|This article is outdated. (June 2016)|
Part of the Stockton Opencast Mine
Stockton Mine, on the Stockton Coal Field, is New Zealand's largest opencast mining operation. The entrance to the mine is at the former settlement of Stockton. The mine is operated by Solid Energy in a partnership agreement with Downer Australia. Solid Energy obtained the Stockton Coal Mining Licence (CML) in 1987 for a period of 40 years. The coal field is situated between 5 and 10 kilometres linear distance south west of Stockton. The southernmost part of the coal field is only 5 km away from the historic mining town of Denniston. The elevation of the coal field varies between 500 and 1100m above sea level.
The Stockton coal field dips to the Northeast with approximately the same dip as the Denniston Coal Field, 15 km to the south. Both fields contain Bituminous Hard Coking Coal.
The extracted coal is transported from the mine to an aerial ropeway near Stockton. The coal is transported to Ngakawau using this ropeway, doing away with the dangerous railway operation that plagued the Millerton and Denniston Inclines. From Ngakawau, most of the coal is transported by rail to Lyttelton, where it is exported via ship to steel makers in Japan, India, China, South Africa and Brazil. Parcels of coal are barged from Westport to Port Kembla, New South Wales in Australia.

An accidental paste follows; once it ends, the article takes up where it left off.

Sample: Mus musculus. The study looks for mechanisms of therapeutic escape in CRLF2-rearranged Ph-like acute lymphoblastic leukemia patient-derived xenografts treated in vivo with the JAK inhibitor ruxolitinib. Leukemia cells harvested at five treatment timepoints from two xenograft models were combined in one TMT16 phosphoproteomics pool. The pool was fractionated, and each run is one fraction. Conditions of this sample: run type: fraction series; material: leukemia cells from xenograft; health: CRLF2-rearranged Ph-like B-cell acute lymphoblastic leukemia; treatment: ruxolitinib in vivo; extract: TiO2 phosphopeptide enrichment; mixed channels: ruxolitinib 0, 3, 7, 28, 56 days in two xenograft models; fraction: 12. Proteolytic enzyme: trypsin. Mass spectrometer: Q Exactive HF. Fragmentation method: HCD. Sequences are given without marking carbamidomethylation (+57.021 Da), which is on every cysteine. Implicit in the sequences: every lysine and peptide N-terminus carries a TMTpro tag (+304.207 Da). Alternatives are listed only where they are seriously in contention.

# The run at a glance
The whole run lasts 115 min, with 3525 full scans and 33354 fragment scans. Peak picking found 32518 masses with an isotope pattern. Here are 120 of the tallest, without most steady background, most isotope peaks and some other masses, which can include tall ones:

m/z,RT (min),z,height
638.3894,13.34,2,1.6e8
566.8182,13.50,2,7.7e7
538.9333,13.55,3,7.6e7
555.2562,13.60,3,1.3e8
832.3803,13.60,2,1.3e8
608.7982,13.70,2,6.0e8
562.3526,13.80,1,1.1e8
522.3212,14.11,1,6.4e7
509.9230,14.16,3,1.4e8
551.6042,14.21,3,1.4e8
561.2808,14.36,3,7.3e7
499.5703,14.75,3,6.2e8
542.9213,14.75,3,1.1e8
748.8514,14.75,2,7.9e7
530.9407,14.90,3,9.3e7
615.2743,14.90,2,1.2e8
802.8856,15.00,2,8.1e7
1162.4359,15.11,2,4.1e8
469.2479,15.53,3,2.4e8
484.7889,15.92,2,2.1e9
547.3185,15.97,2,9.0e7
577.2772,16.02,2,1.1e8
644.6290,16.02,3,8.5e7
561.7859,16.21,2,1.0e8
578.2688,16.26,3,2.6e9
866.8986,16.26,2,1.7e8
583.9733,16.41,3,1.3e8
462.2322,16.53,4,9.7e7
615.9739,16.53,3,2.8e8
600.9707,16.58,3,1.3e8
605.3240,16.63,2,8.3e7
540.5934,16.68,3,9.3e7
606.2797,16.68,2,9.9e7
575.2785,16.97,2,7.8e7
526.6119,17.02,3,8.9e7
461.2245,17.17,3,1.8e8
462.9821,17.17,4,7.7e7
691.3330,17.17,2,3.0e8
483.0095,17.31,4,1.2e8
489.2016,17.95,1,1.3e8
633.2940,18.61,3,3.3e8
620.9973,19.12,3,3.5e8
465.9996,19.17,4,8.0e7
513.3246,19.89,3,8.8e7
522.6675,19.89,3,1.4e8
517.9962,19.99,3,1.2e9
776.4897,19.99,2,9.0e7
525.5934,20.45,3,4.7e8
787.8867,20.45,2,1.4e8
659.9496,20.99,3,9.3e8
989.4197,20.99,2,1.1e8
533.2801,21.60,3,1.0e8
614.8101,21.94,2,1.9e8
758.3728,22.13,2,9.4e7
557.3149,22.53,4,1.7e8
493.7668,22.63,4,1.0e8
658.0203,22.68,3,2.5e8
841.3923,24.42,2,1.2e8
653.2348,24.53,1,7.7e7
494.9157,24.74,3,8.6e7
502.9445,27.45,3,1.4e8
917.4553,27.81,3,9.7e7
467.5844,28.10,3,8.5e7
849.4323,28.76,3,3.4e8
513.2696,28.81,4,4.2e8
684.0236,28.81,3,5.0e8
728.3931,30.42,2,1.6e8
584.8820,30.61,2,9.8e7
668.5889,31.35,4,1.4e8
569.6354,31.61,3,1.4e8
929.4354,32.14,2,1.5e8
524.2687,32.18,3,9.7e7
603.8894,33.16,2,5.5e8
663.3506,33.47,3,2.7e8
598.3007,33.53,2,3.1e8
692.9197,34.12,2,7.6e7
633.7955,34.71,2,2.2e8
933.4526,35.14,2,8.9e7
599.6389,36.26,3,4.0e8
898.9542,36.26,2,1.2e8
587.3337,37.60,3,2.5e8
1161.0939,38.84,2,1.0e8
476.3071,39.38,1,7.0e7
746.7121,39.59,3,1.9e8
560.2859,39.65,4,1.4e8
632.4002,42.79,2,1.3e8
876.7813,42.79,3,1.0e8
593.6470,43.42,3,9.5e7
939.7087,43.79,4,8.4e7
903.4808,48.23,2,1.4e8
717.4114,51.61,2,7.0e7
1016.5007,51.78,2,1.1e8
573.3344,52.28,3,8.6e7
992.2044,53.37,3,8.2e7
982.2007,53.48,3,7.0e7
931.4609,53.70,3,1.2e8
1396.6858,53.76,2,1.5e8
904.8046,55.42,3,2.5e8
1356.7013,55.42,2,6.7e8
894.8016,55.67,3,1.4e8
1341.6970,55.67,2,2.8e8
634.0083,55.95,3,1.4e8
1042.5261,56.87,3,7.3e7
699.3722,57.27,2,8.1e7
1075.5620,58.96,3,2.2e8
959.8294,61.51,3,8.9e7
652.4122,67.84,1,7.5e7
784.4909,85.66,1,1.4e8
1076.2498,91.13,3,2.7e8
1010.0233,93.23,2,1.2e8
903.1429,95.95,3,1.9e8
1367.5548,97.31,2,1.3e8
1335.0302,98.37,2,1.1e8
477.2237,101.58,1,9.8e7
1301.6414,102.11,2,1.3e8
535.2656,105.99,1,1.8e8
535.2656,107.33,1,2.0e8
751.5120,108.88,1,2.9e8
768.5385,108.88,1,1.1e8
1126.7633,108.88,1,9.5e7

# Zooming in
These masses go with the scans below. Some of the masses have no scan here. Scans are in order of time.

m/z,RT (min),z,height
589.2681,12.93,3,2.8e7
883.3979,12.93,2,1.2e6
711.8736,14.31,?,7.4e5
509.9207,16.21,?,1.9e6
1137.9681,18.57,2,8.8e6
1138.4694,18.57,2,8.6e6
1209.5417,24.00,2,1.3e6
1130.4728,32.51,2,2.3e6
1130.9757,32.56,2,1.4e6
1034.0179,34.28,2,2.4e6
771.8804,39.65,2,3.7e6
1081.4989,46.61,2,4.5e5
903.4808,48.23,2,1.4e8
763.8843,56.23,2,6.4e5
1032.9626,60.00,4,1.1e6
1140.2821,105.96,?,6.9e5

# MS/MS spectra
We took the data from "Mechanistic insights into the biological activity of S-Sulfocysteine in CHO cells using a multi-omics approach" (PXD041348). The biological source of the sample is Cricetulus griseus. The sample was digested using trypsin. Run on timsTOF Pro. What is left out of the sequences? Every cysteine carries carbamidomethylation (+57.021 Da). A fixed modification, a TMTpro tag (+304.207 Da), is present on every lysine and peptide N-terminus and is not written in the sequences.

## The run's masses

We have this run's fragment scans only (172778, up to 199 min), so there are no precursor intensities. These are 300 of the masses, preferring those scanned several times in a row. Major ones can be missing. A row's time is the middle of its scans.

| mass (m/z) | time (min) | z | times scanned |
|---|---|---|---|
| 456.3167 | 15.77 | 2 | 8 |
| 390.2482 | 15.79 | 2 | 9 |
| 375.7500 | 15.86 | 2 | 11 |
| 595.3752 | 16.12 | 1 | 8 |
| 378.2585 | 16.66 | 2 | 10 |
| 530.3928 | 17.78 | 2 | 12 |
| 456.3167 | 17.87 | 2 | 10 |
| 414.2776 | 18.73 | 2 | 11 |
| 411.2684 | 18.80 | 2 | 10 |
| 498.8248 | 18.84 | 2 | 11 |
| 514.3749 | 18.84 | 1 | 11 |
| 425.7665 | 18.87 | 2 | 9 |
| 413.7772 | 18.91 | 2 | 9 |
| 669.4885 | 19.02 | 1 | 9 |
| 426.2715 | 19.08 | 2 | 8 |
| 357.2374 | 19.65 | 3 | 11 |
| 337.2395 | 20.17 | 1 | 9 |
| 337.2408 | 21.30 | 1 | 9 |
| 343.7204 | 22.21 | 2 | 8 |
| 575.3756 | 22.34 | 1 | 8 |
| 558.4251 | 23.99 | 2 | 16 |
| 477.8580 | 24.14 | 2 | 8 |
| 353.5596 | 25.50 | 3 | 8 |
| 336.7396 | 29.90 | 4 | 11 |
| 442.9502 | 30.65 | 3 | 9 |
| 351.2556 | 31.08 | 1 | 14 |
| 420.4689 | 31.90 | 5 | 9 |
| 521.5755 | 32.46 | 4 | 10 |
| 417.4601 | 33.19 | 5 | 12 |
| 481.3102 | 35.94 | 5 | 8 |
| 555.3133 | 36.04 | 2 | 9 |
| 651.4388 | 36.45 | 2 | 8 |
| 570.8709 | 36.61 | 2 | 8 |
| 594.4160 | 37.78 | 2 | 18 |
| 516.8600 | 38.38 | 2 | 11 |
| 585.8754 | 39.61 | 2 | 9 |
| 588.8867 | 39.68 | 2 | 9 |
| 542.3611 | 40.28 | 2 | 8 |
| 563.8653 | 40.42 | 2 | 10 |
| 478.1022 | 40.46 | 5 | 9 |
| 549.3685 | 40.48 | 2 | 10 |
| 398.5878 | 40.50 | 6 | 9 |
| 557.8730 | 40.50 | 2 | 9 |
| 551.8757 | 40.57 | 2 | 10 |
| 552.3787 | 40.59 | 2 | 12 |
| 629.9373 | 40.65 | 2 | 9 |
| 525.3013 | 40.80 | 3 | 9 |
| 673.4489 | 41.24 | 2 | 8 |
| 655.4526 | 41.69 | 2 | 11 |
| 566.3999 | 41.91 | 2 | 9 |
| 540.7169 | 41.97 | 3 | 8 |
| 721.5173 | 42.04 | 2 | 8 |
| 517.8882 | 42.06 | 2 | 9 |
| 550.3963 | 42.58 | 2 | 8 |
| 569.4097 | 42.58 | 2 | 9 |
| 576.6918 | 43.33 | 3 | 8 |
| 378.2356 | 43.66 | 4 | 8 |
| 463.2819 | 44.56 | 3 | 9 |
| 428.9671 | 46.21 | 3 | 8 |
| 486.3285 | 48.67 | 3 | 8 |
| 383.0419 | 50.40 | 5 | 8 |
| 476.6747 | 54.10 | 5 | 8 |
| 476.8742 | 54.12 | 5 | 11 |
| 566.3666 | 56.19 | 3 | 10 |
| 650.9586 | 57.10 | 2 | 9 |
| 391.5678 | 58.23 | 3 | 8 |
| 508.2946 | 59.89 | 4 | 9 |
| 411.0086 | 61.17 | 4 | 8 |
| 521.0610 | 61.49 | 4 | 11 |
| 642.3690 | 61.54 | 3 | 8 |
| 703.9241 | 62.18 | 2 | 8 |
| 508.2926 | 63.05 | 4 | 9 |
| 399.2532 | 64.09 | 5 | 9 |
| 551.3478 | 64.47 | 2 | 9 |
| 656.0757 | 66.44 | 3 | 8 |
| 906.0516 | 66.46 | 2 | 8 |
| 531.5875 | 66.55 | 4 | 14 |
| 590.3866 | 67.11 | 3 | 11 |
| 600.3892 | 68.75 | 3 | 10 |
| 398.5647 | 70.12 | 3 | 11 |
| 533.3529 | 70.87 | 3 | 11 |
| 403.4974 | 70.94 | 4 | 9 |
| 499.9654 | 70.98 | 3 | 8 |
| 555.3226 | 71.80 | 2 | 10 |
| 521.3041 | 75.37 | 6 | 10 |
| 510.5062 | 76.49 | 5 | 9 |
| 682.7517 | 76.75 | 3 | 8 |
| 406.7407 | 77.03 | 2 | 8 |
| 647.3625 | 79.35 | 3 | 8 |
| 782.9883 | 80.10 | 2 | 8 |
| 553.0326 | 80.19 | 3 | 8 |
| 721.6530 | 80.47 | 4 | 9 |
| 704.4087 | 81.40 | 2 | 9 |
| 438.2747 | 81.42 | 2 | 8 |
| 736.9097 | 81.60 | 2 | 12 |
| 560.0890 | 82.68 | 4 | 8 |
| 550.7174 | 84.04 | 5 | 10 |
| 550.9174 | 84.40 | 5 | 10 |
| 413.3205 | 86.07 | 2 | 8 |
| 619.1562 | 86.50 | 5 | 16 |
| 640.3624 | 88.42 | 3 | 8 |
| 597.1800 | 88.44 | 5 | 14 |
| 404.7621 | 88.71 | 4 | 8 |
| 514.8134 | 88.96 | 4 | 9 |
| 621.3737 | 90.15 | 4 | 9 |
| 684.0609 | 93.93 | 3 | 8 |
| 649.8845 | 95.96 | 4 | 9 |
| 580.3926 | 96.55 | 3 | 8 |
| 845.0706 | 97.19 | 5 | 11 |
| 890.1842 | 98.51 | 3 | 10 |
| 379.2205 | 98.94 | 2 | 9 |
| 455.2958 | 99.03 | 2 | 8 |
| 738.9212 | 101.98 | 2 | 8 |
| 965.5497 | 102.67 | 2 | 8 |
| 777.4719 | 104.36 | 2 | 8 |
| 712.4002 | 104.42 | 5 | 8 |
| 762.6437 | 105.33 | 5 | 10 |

While the Stockton mining has created local jobs, the environmental impact has created some resistance against extending the operation to include the proposed Cypress Mine at Happy Valley. This led to the formation of the Save Happy Valley Campaign (SHVC).
There are plans for two hydroelectric power stations in and around the mine. The Stockton Plateau Hydro Project instigated by Hydro Development Ltd has been granted approval and Solid Energy has applied for resource consents for their Stockton Hydro Scheme.